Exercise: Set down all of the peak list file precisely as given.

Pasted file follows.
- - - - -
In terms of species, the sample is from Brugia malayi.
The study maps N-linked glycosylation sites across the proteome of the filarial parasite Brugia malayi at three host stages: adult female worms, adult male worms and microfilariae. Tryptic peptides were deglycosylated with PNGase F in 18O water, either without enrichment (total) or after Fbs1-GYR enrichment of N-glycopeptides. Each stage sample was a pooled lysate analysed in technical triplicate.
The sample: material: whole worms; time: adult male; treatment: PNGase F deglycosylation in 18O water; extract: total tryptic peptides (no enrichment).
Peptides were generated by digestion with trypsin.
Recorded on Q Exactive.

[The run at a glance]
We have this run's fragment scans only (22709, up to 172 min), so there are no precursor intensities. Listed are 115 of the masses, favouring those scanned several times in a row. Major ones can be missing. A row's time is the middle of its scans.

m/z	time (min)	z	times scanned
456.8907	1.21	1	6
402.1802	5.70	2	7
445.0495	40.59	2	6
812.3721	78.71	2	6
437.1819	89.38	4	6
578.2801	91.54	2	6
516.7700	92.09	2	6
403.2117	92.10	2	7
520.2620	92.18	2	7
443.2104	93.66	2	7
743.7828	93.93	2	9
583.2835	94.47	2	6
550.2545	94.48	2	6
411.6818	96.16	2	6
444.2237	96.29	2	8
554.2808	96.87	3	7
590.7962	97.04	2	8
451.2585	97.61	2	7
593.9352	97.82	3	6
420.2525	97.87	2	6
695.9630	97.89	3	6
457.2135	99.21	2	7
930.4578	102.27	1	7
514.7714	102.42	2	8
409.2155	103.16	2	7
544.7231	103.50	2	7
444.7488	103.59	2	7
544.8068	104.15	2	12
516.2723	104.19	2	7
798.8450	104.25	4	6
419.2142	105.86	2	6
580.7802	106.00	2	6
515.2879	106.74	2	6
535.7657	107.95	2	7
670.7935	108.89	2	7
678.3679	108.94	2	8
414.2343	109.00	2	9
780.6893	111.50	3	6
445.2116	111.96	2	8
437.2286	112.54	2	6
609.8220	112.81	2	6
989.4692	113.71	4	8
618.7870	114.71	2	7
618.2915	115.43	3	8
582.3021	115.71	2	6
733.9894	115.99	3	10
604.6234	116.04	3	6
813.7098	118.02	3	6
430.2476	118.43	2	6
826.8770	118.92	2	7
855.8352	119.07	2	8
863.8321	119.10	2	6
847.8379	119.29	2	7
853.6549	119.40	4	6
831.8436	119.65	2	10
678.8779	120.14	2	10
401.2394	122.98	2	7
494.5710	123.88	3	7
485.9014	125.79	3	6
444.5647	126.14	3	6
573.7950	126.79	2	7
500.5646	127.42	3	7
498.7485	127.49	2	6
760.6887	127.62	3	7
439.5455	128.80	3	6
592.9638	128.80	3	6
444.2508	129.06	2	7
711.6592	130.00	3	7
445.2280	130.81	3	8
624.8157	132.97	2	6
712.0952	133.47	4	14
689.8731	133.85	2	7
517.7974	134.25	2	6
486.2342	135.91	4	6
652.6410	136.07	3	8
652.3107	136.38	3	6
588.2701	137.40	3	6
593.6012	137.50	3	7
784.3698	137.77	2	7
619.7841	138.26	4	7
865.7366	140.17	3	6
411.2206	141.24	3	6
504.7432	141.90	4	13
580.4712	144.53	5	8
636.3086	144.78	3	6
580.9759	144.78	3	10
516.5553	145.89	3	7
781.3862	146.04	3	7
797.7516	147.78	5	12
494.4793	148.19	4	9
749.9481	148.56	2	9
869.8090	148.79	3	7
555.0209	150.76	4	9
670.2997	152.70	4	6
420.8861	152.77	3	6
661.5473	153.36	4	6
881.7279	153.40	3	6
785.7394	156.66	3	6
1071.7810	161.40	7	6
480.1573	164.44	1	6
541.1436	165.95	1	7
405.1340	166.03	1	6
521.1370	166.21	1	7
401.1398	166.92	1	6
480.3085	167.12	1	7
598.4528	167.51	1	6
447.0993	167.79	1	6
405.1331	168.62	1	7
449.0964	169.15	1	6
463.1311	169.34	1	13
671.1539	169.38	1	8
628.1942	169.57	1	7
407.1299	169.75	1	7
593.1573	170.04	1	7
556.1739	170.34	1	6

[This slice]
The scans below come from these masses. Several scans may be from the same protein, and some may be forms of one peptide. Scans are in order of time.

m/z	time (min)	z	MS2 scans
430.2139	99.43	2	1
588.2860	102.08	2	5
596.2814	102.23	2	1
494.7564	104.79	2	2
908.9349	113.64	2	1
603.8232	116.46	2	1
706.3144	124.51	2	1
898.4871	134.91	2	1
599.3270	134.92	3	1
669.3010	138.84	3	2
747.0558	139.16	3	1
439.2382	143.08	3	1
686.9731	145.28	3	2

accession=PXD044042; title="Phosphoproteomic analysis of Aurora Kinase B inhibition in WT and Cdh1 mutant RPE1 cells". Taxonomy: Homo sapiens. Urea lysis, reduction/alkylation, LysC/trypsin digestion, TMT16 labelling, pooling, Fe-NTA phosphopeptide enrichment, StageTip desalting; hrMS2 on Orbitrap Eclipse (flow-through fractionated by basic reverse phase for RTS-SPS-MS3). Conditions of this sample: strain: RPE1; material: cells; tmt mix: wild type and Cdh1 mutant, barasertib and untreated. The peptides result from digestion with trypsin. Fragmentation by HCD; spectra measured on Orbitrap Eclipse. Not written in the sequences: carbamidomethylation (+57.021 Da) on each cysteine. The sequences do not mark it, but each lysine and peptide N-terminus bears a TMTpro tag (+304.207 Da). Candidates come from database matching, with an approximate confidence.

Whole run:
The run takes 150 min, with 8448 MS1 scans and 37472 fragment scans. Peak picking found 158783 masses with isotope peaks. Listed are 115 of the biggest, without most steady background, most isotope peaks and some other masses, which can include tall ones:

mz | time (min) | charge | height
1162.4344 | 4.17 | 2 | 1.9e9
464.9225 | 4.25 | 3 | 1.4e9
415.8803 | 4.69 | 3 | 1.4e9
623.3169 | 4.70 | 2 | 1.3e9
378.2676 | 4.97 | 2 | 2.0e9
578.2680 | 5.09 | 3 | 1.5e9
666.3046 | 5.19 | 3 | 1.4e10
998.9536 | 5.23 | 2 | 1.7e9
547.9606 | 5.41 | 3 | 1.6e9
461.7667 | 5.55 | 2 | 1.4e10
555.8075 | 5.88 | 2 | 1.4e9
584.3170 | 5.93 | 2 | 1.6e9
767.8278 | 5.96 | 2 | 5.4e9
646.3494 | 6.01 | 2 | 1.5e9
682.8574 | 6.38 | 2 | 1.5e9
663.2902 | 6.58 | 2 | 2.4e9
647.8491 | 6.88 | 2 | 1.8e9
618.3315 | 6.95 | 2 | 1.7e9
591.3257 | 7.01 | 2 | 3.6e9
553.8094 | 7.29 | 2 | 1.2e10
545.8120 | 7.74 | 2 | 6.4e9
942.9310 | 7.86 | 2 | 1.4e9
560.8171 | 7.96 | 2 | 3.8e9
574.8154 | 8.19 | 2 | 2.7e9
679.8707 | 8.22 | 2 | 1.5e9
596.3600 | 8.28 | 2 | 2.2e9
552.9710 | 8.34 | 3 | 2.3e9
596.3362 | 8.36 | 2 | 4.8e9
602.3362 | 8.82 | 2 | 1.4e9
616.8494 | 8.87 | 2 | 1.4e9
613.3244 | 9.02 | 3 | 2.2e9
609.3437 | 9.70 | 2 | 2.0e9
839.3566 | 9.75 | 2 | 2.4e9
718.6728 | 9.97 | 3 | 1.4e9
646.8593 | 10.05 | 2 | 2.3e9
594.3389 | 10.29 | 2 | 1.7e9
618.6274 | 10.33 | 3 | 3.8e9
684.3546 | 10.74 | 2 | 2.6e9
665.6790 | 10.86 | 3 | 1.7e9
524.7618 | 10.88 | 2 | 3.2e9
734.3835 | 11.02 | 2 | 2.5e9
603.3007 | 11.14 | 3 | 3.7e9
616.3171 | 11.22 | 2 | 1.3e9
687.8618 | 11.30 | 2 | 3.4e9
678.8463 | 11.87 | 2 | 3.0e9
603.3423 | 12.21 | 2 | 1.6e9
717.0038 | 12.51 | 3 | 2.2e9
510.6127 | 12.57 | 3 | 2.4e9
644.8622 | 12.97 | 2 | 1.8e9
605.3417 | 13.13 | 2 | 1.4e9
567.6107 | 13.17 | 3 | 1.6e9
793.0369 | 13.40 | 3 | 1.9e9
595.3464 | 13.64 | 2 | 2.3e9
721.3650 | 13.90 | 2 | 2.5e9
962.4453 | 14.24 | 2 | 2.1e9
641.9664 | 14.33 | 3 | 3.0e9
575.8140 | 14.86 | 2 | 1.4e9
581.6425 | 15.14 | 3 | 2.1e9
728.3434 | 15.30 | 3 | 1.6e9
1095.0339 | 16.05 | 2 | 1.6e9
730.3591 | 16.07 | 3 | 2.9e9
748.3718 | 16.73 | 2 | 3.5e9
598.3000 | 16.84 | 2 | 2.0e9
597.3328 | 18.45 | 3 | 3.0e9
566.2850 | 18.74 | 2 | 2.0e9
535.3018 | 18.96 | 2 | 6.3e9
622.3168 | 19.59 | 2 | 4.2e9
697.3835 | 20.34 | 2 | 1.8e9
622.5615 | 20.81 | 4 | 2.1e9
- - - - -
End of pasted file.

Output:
In terms of species, the sample is from Brugia malayi.
The study maps N-linked glycosylation sites across the proteome of the filarial parasite Brugia malayi at three host stages: adult female worms, adult male worms and microfilariae. Tryptic peptides were deglycosylated with PNGase F in 18O water, either without enrichment (total) or after Fbs1-GYR enrichment of N-glycopeptides. Each stage sample was a pooled lysate analysed in technical triplicate.
The sample: material: whole worms; time: adult male; treatment: PNGase F deglycosylation in 18O water; extract: total tryptic peptides (no enrichment).
Peptides were generated by digestion with trypsin.
Recorded on Q Exactive.

[The run at a glance]
We have this run's fragment scans only (22709, up to 172 min), so there are no precursor intensities. Listed are 115 of the masses, favouring those scanned several times in a row. Major ones can be missing. A row's time is the middle of its scans.

m/z	time (min)	z	times scanned
456.8907	1.21	1	6
402.1802	5.70	2	7
445.0495	40.59	2	6
812.3721	78.71	2	6
437.1819	89.38	4	6
578.2801	91.54	2	6
516.7700	92.09	2	6
403.2117	92.10	2	7
520.2620	92.18	2	7
443.2104	93.66	2	7
743.7828	93.93	2	9
583.2835	94.47	2	6
550.2545	94.48	2	6
411.6818	96.16	2	6
444.2237	96.29	2	8
554.2808	96.87	3	7
590.7962	97.04	2	8
451.2585	97.61	2	7
593.9352	97.82	3	6
420.2525	97.87	2	6
695.9630	97.89	3	6
457.2135	99.21	2	7
930.4578	102.27	1	7
514.7714	102.42	2	8
409.2155	103.16	2	7
544.7231	103.50	2	7
444.7488	103.59	2	7
544.8068	104.15	2	12
516.2723	104.19	2	7
798.8450	104.25	4	6
419.2142	105.86	2	6
580.7802	106.00	2	6
515.2879	106.74	2	6
535.7657	107.95	2	7
670.7935	108.89	2	7
678.3679	108.94	2	8
414.2343	109.00	2	9
780.6893	111.50	3	6
445.2116	111.96	2	8
437.2286	112.54	2	6
609.8220	112.81	2	6
989.4692	113.71	4	8
618.7870	114.71	2	7
618.2915	115.43	3	8
582.3021	115.71	2	6
733.9894	115.99	3	10
604.6234	116.04	3	6
813.7098	118.02	3	6
430.2476	118.43	2	6
826.8770	118.92	2	7
855.8352	119.07	2	8
863.8321	119.10	2	6
847.8379	119.29	2	7
853.6549	119.40	4	6
831.8436	119.65	2	10
678.8779	120.14	2	10
401.2394	122.98	2	7
494.5710	123.88	3	7
485.9014	125.79	3	6
444.5647	126.14	3	6
573.7950	126.79	2	7
500.5646	127.42	3	7
498.7485	127.49	2	6
760.6887	127.62	3	7
439.5455	128.80	3	6
592.9638	128.80	3	6
444.2508	129.06	2	7
711.6592	130.00	3	7
445.2280	130.81	3	8
624.8157	132.97	2	6
712.0952	133.47	4	14
689.8731	133.85	2	7
517.7974	134.25	2	6
486.2342	135.91	4	6
652.6410	136.07	3	8
652.3107	136.38	3	6
588.2701	137.40	3	6
593.6012	137.50	3	7
784.3698	137.77	2	7
619.7841	138.26	4	7
865.7366	140.17	3	6
411.2206	141.24	3	6
504.7432	141.90	4	13
580.4712	144.53	5	8
636.3086	144.78	3	6
580.9759	144.78	3	10
516.5553	145.89	3	7
781.3862	146.04	3	7
797.7516	147.78	5	12
494.4793	148.19	4	9
749.9481	148.56	2	9
869.8090	148.79	3	7
555.0209	150.76	4	9
670.2997	152.70	4	6
420.8861	152.77	3	6
661.5473	153.36	4	6
881.7279	153.40	3	6
785.7394	156.66	3	6
1071.7810	161.40	7	6
480.1573	164.44	1	6
541.1436	165.95	1	7
405.1340	166.03	1	6
521.1370	166.21	1	7
401.1398	166.92	1	6
480.3085	167.12	1	7
598.4528	167.51	1	6
447.0993	167.79	1	6
405.1331	168.62	1	7
449.0964	169.15	1	6
463.1311	169.34	1	13
671.1539	169.38	1	8
628.1942	169.57	1	7
407.1299	169.75	1	7
593.1573	170.04	1	7
556.1739	170.34	1	6

[This slice]
The scans below come from these masses. Several scans may be from the same protein, and some may be forms of one peptide. Scans are in order of time.

m/z	time (min)	z	MS2 scans
430.2139	99.43	2	1
588.2860	102.08	2	5
596.2814	102.23	2	1
494.7564	104.79	2	2
908.9349	113.64	2	1
603.8232	116.46	2	1
706.3144	124.51	2	1
898.4871	134.91	2	1
599.3270	134.92	3	1
669.3010	138.84	3	2
747.0558	139.16	3	1
439.2382	143.08	3	1
686.9731	145.28	3	2

accession=PXD044042; title="Phosphoproteomic analysis of Aurora Kinase B inhibition in WT and Cdh1 mutant RPE1 cells". Taxonomy: Homo sapiens. Urea lysis, reduction/alkylation, LysC/trypsin digestion, TMT16 labelling, pooling, Fe-NTA phosphopeptide enrichment, StageTip desalting; hrMS2 on Orbitrap Eclipse (flow-through fractionated by basic reverse phase for RTS-SPS-MS3). Conditions of this sample: strain: RPE1; material: cells; tmt mix: wild type and Cdh1 mutant, barasertib and untreated. The peptides result from digestion with trypsin. Fragmentation by HCD; spectra measured on Orbitrap Eclipse. Not written in the sequences: carbamidomethylation (+57.021 Da) on each cysteine. The sequences do not mark it, but each lysine and peptide N-terminus bears a TMTpro tag (+304.207 Da). Candidates come from database matching, with an approximate confidence.

Whole run:
The run takes 150 min, with 8448 MS1 scans and 37472 fragment scans. Peak picking found 158783 masses with isotope peaks. Listed are 115 of the biggest, without most steady background, most isotope peaks and some other masses, which can include tall ones:

mz | time (min) | charge | height
1162.4344 | 4.17 | 2 | 1.9e9
464.9225 | 4.25 | 3 | 1.4e9
415.8803 | 4.69 | 3 | 1.4e9
623.3169 | 4.70 | 2 | 1.3e9
378.2676 | 4.97 | 2 | 2.0e9
578.2680 | 5.09 | 3 | 1.5e9
666.3046 | 5.19 | 3 | 1.4e10
998.9536 | 5.23 | 2 | 1.7e9
547.9606 | 5.41 | 3 | 1.6e9
461.7667 | 5.55 | 2 | 1.4e10
555.8075 | 5.88 | 2 | 1.4e9
584.3170 | 5.93 | 2 | 1.6e9
767.8278 | 5.96 | 2 | 5.4e9
646.3494 | 6.01 | 2 | 1.5e9
682.8574 | 6.38 | 2 | 1.5e9
663.2902 | 6.58 | 2 | 2.4e9
647.8491 | 6.88 | 2 | 1.8e9
618.3315 | 6.95 | 2 | 1.7e9
591.3257 | 7.01 | 2 | 3.6e9
553.8094 | 7.29 | 2 | 1.2e10
545.8120 | 7.74 | 2 | 6.4e9
942.9310 | 7.86 | 2 | 1.4e9
560.8171 | 7.96 | 2 | 3.8e9
574.8154 | 8.19 | 2 | 2.7e9
679.8707 | 8.22 | 2 | 1.5e9
596.3600 | 8.28 | 2 | 2.2e9
552.9710 | 8.34 | 3 | 2.3e9
596.3362 | 8.36 | 2 | 4.8e9
602.3362 | 8.82 | 2 | 1.4e9
616.8494 | 8.87 | 2 | 1.4e9
613.3244 | 9.02 | 3 | 2.2e9
609.3437 | 9.70 | 2 | 2.0e9
839.3566 | 9.75 | 2 | 2.4e9
718.6728 | 9.97 | 3 | 1.4e9
646.8593 | 10.05 | 2 | 2.3e9
594.3389 | 10.29 | 2 | 1.7e9
618.6274 | 10.33 | 3 | 3.8e9
684.3546 | 10.74 | 2 | 2.6e9
665.6790 | 10.86 | 3 | 1.7e9
524.7618 | 10.88 | 2 | 3.2e9
734.3835 | 11.02 | 2 | 2.5e9
603.3007 | 11.14 | 3 | 3.7e9
616.3171 | 11.22 | 2 | 1.3e9
687.8618 | 11.30 | 2 | 3.4e9
678.8463 | 11.87 | 2 | 3.0e9
603.3423 | 12.21 | 2 | 1.6e9
717.0038 | 12.51 | 3 | 2.2e9
510.6127 | 12.57 | 3 | 2.4e9
644.8622 | 12.97 | 2 | 1.8e9
605.3417 | 13.13 | 2 | 1.4e9
567.6107 | 13.17 | 3 | 1.6e9
793.0369 | 13.40 | 3 | 1.9e9
595.3464 | 13.64 | 2 | 2.3e9
721.3650 | 13.90 | 2 | 2.5e9
962.4453 | 14.24 | 2 | 2.1e9
641.9664 | 14.33 | 3 | 3.0e9
575.8140 | 14.86 | 2 | 1.4e9
581.6425 | 15.14 | 3 | 2.1e9
728.3434 | 15.30 | 3 | 1.6e9
1095.0339 | 16.05 | 2 | 1.6e9
730.3591 | 16.07 | 3 | 2.9e9
748.3718 | 16.73 | 2 | 3.5e9
598.3000 | 16.84 | 2 | 2.0e9
597.3328 | 18.45 | 3 | 3.0e9
566.2850 | 18.74 | 2 | 2.0e9
535.3018 | 18.96 | 2 | 6.3e9
622.3168 | 19.59 | 2 | 4.2e9
697.3835 | 20.34 | 2 | 1.8e9
622.5615 | 20.81 | 4 | 2.1e9